So what's bad about that? Here's what: Savvy business execs increasingly are aware of new technology trends and eager to have their companies embrace them. If there isn't a focal point for that change--i.e., the CIO--change will happen ad hoc: marketing guys looking at marketing solutions, finance guys looking at finance solutions. All those disparate systems will generate important corporate data that's spread across various business units. The net result: "You get a bit of a dog's breakfast," Cuddy says. In other words, an integration nightmare.

Those integration efforts generate higher infrastructure costs, which sounds all too familiar to senior execs who by now are well aware that "technology decisions made in a vacuum or a silo ultimately drive up costs," Cuddy says. Therefore, it's incumbent on the CIO to lead process changes through IT initiatives across the enterprise, rather than following the lead of departmental executives. Otherwise, the CIO role will be relegated to that of an infrastructure manager, responsible mostly for cleaning up the integration mess. Cuddy says he's seen CIOs replaced because "the perception was that the CIO was just a technology manager."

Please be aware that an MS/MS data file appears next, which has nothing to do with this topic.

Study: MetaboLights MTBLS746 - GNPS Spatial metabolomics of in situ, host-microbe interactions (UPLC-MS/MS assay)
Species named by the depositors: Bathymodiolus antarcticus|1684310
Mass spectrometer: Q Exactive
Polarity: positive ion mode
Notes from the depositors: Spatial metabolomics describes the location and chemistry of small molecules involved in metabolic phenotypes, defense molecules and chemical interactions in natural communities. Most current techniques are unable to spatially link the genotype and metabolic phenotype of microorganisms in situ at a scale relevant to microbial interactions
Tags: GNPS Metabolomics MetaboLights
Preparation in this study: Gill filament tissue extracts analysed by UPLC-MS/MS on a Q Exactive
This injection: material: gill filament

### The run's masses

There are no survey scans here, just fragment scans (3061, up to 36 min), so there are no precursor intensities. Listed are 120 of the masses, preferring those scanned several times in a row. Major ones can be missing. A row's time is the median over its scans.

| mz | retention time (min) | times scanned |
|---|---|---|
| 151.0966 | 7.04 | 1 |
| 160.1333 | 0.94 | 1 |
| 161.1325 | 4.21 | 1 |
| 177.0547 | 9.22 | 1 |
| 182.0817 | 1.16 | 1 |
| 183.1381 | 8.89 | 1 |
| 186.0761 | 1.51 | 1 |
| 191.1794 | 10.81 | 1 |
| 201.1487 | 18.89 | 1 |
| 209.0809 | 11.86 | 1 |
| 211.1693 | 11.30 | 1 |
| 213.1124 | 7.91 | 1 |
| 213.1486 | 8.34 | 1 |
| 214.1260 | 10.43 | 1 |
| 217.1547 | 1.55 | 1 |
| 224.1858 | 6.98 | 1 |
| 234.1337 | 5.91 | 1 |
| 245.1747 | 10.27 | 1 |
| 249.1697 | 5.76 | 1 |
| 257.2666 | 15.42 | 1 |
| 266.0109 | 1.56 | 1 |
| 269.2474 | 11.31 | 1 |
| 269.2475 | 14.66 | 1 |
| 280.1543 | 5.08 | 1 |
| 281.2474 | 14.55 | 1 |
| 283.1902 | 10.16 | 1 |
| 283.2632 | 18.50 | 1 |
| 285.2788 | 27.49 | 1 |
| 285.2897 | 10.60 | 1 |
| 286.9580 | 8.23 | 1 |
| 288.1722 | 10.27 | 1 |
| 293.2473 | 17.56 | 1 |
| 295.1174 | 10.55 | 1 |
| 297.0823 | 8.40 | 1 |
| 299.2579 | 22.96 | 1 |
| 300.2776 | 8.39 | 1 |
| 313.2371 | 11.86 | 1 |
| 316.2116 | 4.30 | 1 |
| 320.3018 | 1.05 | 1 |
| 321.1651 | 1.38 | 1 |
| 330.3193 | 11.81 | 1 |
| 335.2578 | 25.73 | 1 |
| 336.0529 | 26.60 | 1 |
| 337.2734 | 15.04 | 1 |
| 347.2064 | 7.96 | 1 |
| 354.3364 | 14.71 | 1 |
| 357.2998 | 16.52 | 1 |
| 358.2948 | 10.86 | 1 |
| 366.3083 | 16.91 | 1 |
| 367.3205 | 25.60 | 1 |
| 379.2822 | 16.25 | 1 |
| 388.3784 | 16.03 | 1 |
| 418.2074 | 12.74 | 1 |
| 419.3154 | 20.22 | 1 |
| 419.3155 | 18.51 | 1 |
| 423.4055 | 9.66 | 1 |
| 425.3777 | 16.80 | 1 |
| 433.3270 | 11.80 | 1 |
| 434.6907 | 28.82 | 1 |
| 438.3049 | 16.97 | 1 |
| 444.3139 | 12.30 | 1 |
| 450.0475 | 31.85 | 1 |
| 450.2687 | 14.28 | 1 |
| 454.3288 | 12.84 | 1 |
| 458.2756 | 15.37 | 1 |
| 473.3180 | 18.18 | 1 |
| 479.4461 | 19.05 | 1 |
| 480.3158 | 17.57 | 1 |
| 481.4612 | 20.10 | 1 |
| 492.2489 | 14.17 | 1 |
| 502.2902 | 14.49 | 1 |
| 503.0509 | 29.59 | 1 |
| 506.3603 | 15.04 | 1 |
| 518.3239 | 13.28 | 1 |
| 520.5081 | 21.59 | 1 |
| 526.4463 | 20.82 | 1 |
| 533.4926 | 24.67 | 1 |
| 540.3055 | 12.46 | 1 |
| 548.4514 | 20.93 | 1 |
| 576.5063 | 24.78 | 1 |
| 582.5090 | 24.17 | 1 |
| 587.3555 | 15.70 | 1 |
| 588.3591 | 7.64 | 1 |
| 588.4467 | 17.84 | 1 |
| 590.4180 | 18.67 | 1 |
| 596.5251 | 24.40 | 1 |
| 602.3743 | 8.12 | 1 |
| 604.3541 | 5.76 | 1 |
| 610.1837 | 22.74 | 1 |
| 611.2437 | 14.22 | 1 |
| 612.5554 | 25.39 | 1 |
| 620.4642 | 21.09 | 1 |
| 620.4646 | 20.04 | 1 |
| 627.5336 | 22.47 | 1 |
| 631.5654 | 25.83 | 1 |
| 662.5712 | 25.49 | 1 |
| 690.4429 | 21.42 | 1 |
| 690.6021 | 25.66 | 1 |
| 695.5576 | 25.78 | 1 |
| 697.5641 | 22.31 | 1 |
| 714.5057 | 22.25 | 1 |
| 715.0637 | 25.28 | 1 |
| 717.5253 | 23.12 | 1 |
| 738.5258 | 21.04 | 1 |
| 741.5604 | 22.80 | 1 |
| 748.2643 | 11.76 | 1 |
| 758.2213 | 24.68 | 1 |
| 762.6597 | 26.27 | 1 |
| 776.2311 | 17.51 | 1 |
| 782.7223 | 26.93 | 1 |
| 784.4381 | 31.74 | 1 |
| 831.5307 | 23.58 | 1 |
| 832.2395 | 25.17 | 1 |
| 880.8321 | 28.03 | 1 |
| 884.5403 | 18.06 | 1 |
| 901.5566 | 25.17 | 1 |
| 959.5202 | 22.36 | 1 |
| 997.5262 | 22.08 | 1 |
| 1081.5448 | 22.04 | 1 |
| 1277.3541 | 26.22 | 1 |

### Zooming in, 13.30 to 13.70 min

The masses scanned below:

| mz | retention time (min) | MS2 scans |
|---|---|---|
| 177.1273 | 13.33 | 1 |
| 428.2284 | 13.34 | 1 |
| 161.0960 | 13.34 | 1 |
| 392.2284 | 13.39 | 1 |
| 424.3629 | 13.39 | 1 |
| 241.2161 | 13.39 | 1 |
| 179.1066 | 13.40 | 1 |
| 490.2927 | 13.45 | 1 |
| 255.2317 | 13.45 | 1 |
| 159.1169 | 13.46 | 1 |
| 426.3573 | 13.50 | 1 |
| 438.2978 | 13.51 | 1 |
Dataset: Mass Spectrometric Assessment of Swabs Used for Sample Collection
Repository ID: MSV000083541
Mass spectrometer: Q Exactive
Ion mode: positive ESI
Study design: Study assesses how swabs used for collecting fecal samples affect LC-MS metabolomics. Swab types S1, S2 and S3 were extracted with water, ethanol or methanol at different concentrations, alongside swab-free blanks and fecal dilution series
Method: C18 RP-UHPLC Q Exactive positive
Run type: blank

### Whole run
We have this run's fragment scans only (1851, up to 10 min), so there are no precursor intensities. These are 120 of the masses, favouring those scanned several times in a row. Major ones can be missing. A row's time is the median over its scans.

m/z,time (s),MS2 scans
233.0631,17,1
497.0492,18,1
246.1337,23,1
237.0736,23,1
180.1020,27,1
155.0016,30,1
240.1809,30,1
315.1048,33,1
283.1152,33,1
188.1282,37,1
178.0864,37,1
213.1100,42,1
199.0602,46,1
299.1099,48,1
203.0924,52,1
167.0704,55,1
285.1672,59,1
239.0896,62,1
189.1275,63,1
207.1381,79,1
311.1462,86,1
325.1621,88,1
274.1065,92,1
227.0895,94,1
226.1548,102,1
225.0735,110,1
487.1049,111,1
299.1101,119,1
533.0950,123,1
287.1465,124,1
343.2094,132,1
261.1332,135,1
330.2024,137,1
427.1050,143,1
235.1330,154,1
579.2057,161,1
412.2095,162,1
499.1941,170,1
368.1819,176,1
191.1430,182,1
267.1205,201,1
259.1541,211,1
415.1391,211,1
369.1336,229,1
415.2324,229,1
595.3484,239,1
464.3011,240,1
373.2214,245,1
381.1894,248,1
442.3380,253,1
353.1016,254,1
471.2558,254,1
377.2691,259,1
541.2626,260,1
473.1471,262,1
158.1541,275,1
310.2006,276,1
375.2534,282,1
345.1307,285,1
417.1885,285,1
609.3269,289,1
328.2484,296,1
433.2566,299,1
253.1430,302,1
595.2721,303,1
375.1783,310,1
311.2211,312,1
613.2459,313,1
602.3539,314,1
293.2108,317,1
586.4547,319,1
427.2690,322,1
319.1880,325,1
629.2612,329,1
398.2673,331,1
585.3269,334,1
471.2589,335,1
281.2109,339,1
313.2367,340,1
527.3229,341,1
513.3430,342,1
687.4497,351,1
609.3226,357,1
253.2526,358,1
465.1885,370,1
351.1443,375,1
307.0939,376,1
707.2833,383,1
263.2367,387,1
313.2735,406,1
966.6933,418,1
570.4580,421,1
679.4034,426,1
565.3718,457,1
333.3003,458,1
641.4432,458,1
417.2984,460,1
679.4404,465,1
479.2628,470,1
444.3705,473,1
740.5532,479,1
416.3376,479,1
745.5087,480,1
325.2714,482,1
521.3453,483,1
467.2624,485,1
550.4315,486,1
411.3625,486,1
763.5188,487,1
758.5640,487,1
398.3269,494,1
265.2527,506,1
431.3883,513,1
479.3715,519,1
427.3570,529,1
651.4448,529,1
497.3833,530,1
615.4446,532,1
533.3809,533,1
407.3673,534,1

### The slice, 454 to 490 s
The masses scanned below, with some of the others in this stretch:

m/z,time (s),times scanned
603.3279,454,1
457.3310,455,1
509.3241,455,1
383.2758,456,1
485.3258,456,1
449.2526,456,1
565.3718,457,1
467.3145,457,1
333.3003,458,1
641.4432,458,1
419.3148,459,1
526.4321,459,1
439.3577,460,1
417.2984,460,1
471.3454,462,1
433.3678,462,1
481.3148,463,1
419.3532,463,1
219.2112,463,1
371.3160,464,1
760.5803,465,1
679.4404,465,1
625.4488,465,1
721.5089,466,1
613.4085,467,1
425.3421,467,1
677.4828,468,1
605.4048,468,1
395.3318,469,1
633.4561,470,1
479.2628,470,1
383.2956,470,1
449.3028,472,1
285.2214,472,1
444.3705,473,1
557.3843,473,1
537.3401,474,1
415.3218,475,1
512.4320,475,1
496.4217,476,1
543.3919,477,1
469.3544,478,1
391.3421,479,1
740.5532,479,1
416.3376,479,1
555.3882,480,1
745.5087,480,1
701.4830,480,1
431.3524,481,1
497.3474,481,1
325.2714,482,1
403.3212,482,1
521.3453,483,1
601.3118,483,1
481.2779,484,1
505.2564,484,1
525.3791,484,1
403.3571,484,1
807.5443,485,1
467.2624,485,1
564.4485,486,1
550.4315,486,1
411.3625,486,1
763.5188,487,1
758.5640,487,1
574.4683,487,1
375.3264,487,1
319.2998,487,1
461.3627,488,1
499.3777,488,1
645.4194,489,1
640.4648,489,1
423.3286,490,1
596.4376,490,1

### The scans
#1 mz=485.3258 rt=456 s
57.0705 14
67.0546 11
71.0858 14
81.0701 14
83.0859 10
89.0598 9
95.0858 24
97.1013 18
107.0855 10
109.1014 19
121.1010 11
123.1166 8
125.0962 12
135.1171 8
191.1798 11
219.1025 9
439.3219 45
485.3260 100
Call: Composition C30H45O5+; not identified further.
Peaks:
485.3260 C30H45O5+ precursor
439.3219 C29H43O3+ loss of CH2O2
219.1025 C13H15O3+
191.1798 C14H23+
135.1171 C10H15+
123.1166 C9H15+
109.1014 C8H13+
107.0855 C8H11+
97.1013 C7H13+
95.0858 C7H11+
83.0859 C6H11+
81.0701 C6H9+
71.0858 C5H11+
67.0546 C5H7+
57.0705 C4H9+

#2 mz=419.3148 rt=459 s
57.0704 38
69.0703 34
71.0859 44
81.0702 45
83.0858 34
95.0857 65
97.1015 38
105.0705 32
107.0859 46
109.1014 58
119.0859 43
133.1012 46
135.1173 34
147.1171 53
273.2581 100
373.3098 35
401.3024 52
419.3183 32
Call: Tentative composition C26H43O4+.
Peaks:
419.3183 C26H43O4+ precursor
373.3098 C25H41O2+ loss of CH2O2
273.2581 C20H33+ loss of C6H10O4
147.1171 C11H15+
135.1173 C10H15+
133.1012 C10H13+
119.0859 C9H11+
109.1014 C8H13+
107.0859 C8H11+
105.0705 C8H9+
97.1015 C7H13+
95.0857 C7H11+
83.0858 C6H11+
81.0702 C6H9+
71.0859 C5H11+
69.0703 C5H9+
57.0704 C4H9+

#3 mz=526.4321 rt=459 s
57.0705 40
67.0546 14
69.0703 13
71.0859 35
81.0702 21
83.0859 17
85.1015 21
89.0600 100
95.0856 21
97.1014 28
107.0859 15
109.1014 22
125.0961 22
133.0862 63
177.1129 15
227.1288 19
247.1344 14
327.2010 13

John Zarb, a long-time technology manager, now an independent consultant, is unfazed by predictions of the CIO's demise. "When are we going to accept the fact that the CIO is vital, needed, and here to stay?" he says.

Churn in the CIO ranks isn't new and it doesn't necessarily mean the position is in danger of extinction, at least not any time soon. Umesh Ramakrishnan, vice chairman of executive search firm CT Partners, says his company is conducting more CIO searches this year than last, with eight to 12 going on at any given time. Also, the number of companies wanting the CIO to report to the CEO has increased in that time, he says, and current searches indicate an almost even split between the CIO reporting to the CEO and the CFO. That data point in the SIM survey may turn out to be a blip after all.